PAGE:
Conflicts arise naturally in every arena of daily life.
It happens on the job, between groups in our society, within families, and right in the middle of our most personal relationships. Conflict is ever present and both fascinating and maddening. The challenges of dealing with differences have rarely been greater.
When a person arises in the morning at home and greets family or roommates, conflict potential abounds. In educational contexts, differences occur about goals, procedures, or activities. As customers, our hopes and desires sometimes diverge from the stated policies of the stores we visit. As employees, daily work with clients, customers, co-workers, or bosses can be a struggle.
While scholars study conflict management in a variety of contexts (intimacy, work, education, romance, mixed and same sex friendship, intercultural, organizational, war and peace), the basic elements or variables of conflict remain stable across contexts.
This Web site presents a general overview of interpersonal conflict management rather than an in-depth focus on any particular context.
Some qualifiers and limitations:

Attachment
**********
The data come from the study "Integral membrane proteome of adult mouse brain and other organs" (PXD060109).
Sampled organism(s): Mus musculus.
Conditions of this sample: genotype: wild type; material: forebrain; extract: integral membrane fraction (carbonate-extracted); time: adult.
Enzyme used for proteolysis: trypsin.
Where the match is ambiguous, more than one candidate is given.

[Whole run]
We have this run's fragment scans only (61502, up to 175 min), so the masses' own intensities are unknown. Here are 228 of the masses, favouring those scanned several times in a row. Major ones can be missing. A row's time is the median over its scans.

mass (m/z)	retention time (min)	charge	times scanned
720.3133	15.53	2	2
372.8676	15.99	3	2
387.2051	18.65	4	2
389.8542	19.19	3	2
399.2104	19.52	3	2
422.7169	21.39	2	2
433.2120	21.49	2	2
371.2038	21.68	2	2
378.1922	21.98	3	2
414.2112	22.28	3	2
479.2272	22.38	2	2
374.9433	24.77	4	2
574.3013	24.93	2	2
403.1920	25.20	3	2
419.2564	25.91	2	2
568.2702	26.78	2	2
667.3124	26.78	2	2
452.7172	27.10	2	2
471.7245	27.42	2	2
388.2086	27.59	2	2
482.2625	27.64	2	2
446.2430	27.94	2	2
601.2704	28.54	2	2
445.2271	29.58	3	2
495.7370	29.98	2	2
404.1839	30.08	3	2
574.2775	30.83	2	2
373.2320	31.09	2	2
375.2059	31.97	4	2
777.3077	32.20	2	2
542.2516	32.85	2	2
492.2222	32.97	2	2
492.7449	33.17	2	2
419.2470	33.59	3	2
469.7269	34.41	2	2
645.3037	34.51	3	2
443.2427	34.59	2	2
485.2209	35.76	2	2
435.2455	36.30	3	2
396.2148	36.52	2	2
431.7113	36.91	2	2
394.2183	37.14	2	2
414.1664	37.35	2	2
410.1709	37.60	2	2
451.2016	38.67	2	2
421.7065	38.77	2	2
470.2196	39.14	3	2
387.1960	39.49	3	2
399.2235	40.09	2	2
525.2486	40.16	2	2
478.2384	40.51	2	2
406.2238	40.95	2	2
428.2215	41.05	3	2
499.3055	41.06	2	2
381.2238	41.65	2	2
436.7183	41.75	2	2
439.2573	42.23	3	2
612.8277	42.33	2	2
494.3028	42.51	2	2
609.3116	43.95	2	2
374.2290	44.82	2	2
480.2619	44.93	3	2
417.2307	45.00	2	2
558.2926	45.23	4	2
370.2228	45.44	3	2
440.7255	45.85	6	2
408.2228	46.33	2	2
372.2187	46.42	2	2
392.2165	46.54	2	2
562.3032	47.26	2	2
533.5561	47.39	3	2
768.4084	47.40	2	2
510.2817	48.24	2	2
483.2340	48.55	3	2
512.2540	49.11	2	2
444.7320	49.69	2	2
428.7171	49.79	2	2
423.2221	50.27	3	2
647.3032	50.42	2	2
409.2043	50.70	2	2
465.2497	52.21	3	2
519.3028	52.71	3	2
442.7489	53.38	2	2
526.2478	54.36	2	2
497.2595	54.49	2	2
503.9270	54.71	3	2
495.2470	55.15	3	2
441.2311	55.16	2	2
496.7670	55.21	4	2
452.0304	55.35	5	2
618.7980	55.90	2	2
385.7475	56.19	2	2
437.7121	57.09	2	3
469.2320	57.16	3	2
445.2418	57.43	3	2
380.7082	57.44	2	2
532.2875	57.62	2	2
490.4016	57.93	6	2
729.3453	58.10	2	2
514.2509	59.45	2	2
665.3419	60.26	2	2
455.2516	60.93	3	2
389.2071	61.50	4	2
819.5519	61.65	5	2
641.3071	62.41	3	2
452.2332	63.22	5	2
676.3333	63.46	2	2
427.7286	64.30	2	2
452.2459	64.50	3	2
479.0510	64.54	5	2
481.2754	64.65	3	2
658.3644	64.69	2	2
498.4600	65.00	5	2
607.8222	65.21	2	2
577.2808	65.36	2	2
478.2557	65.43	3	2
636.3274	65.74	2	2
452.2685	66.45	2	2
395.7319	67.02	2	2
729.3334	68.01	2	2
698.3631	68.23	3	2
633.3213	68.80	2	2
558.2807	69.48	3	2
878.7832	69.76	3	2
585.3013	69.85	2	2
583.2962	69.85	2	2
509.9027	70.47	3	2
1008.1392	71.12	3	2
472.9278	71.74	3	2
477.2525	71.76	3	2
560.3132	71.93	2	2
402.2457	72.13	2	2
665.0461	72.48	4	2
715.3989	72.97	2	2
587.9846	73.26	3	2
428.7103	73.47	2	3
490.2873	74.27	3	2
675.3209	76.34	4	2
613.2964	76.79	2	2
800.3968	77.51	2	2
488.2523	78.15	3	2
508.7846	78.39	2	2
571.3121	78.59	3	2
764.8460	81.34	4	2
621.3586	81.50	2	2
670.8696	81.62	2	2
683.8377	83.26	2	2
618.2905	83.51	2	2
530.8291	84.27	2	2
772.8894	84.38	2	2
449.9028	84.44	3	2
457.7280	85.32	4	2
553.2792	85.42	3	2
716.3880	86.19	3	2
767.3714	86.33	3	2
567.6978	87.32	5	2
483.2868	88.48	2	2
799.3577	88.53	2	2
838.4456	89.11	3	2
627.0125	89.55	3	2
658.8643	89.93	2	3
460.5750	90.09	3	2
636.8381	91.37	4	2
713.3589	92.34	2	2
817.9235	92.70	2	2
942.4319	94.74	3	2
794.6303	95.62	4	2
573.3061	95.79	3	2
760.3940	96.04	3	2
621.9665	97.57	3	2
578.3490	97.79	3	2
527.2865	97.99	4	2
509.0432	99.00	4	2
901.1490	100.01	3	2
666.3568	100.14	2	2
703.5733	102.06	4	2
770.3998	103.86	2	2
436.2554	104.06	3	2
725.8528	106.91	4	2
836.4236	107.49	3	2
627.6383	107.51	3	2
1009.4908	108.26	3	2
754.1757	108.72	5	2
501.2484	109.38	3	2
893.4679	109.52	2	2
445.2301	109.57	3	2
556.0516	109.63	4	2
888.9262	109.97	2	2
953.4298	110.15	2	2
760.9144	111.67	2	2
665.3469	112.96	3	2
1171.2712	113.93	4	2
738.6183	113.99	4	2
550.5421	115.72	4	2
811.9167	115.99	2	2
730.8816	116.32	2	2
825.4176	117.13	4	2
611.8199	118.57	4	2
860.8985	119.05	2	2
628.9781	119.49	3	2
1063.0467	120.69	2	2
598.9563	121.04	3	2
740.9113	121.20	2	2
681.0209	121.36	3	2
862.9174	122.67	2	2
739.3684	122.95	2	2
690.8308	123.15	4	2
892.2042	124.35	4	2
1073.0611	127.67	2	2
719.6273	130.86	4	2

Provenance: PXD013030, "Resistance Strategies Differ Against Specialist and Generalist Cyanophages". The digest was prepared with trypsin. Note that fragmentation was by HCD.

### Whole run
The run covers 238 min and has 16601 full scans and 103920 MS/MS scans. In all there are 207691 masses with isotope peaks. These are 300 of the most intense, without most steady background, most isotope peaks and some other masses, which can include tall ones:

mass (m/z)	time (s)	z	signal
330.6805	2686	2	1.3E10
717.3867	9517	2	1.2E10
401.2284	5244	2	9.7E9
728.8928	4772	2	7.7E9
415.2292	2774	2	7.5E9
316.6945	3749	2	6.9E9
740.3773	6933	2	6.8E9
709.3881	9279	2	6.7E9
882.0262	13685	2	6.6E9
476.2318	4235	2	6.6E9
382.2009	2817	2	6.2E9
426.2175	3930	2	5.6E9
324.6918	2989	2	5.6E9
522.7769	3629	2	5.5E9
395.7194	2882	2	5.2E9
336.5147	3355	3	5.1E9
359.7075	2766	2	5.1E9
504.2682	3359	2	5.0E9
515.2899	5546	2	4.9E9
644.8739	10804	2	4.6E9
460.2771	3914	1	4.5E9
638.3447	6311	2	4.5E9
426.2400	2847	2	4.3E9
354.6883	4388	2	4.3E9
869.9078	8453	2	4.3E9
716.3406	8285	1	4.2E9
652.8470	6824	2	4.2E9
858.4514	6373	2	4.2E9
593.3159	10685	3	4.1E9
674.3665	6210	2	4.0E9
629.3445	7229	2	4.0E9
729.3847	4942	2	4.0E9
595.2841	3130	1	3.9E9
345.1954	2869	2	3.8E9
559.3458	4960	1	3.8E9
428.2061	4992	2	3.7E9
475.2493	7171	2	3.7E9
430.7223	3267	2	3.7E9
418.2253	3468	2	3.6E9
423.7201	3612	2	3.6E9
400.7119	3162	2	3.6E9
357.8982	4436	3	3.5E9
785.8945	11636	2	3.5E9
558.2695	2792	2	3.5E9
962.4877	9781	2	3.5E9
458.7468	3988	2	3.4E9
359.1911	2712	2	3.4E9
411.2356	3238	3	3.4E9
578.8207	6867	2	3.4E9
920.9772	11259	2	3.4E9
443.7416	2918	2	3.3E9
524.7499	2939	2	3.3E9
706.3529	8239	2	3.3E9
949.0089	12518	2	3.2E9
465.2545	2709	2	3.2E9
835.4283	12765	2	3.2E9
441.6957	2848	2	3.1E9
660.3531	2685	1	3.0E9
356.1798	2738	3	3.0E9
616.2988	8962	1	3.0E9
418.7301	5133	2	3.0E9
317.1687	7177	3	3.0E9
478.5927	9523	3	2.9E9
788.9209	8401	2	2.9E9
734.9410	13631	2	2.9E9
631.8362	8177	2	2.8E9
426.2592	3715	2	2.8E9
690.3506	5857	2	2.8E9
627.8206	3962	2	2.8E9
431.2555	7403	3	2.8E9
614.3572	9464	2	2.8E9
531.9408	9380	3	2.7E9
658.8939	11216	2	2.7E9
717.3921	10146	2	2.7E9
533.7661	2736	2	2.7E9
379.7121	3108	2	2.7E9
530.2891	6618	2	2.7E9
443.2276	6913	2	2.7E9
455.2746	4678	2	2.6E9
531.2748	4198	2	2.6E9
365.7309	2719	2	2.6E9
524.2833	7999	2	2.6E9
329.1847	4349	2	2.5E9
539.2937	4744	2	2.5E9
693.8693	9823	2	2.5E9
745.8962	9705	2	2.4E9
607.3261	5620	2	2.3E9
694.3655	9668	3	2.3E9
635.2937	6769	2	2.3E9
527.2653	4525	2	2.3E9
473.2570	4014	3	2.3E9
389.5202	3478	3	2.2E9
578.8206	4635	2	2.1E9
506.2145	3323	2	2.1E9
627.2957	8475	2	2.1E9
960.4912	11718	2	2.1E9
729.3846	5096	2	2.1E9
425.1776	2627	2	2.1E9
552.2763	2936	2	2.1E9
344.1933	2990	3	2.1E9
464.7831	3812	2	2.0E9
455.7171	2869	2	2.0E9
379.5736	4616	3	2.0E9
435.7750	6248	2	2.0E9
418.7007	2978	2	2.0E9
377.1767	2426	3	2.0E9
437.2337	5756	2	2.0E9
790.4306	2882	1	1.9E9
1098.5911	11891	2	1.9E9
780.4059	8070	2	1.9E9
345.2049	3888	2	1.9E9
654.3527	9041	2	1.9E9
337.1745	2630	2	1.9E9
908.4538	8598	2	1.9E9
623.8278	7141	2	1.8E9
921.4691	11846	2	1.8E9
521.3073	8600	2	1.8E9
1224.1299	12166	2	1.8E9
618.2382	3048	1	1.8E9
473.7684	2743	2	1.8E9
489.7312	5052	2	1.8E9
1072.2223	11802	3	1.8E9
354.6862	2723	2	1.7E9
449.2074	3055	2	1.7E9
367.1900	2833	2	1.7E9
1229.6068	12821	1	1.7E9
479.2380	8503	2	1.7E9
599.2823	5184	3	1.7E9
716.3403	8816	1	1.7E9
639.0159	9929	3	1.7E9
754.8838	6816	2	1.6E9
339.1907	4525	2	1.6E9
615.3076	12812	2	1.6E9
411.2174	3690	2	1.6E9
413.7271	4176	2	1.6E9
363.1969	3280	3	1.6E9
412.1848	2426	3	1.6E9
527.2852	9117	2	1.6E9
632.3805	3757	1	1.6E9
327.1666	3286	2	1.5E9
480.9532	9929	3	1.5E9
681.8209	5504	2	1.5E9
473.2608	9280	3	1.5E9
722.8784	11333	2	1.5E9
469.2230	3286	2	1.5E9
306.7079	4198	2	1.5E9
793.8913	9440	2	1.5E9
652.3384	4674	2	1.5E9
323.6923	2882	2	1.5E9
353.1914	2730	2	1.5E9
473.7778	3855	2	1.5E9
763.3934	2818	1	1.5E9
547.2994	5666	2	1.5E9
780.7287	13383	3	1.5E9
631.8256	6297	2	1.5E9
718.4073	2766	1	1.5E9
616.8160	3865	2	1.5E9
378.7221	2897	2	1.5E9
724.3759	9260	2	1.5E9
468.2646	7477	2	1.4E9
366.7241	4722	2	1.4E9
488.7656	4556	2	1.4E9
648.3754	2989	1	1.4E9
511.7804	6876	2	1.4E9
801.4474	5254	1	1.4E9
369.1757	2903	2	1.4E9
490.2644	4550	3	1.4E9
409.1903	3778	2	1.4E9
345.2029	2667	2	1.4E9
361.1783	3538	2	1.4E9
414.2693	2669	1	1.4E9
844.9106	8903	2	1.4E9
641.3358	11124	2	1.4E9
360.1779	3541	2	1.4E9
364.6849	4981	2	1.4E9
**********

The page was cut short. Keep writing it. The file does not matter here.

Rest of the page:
On the global scale, nations struggle with one another, both diplomatically and militarily. And with the increased globalization of the world's economy, we are all becoming more interdependent with one another (Brown 1992). War, international negotiation, and ethnic/racial conflict also are important arenas of study. This site focuses on interpersonal conflict. Exclusion of other areas of study in no way implies they are not important or valuable.
This site also discusses interpersonal conflict primarily from a North American viewpoint, with its supporting theory and research drawn mostly from European-American traditions.
Conflict is a fact of organizational life. On the job, "conflict is a stubborn fact of organizational life" (Kolb and Putnam 1992, 311). Rather than seeing conflict as abnormal, Pondy (1992) suggests we view organizations as "arenas for staging conflicts, and managers as both fight promoters who organize bouts and as referees who regulate them" (259). Furthermore, Pondy asserts that in the company, agency, or small business, conflict may be the very essence of what the organization is about, and if "conflict isn't happening then the organization has no reason for being." One study surveyed workers and found that almost 85 percent reported conflicts at work (Volkema and Bergmann 1989). And with an increasing awareness of cultural diversity and gender equity issues, it is imperative that we become familiar with issues surrounding promotions and harassment. In fact, one can see training in organizations as a form of preventive conflict management (Hathaway 1995). The recognition of the prevalence of conflict at work has led to books on mediating conflict in the workplace (Yarbrough and Wilmot 1995), showing how managers can learn conflict management skills to intervene in disputes in their organization.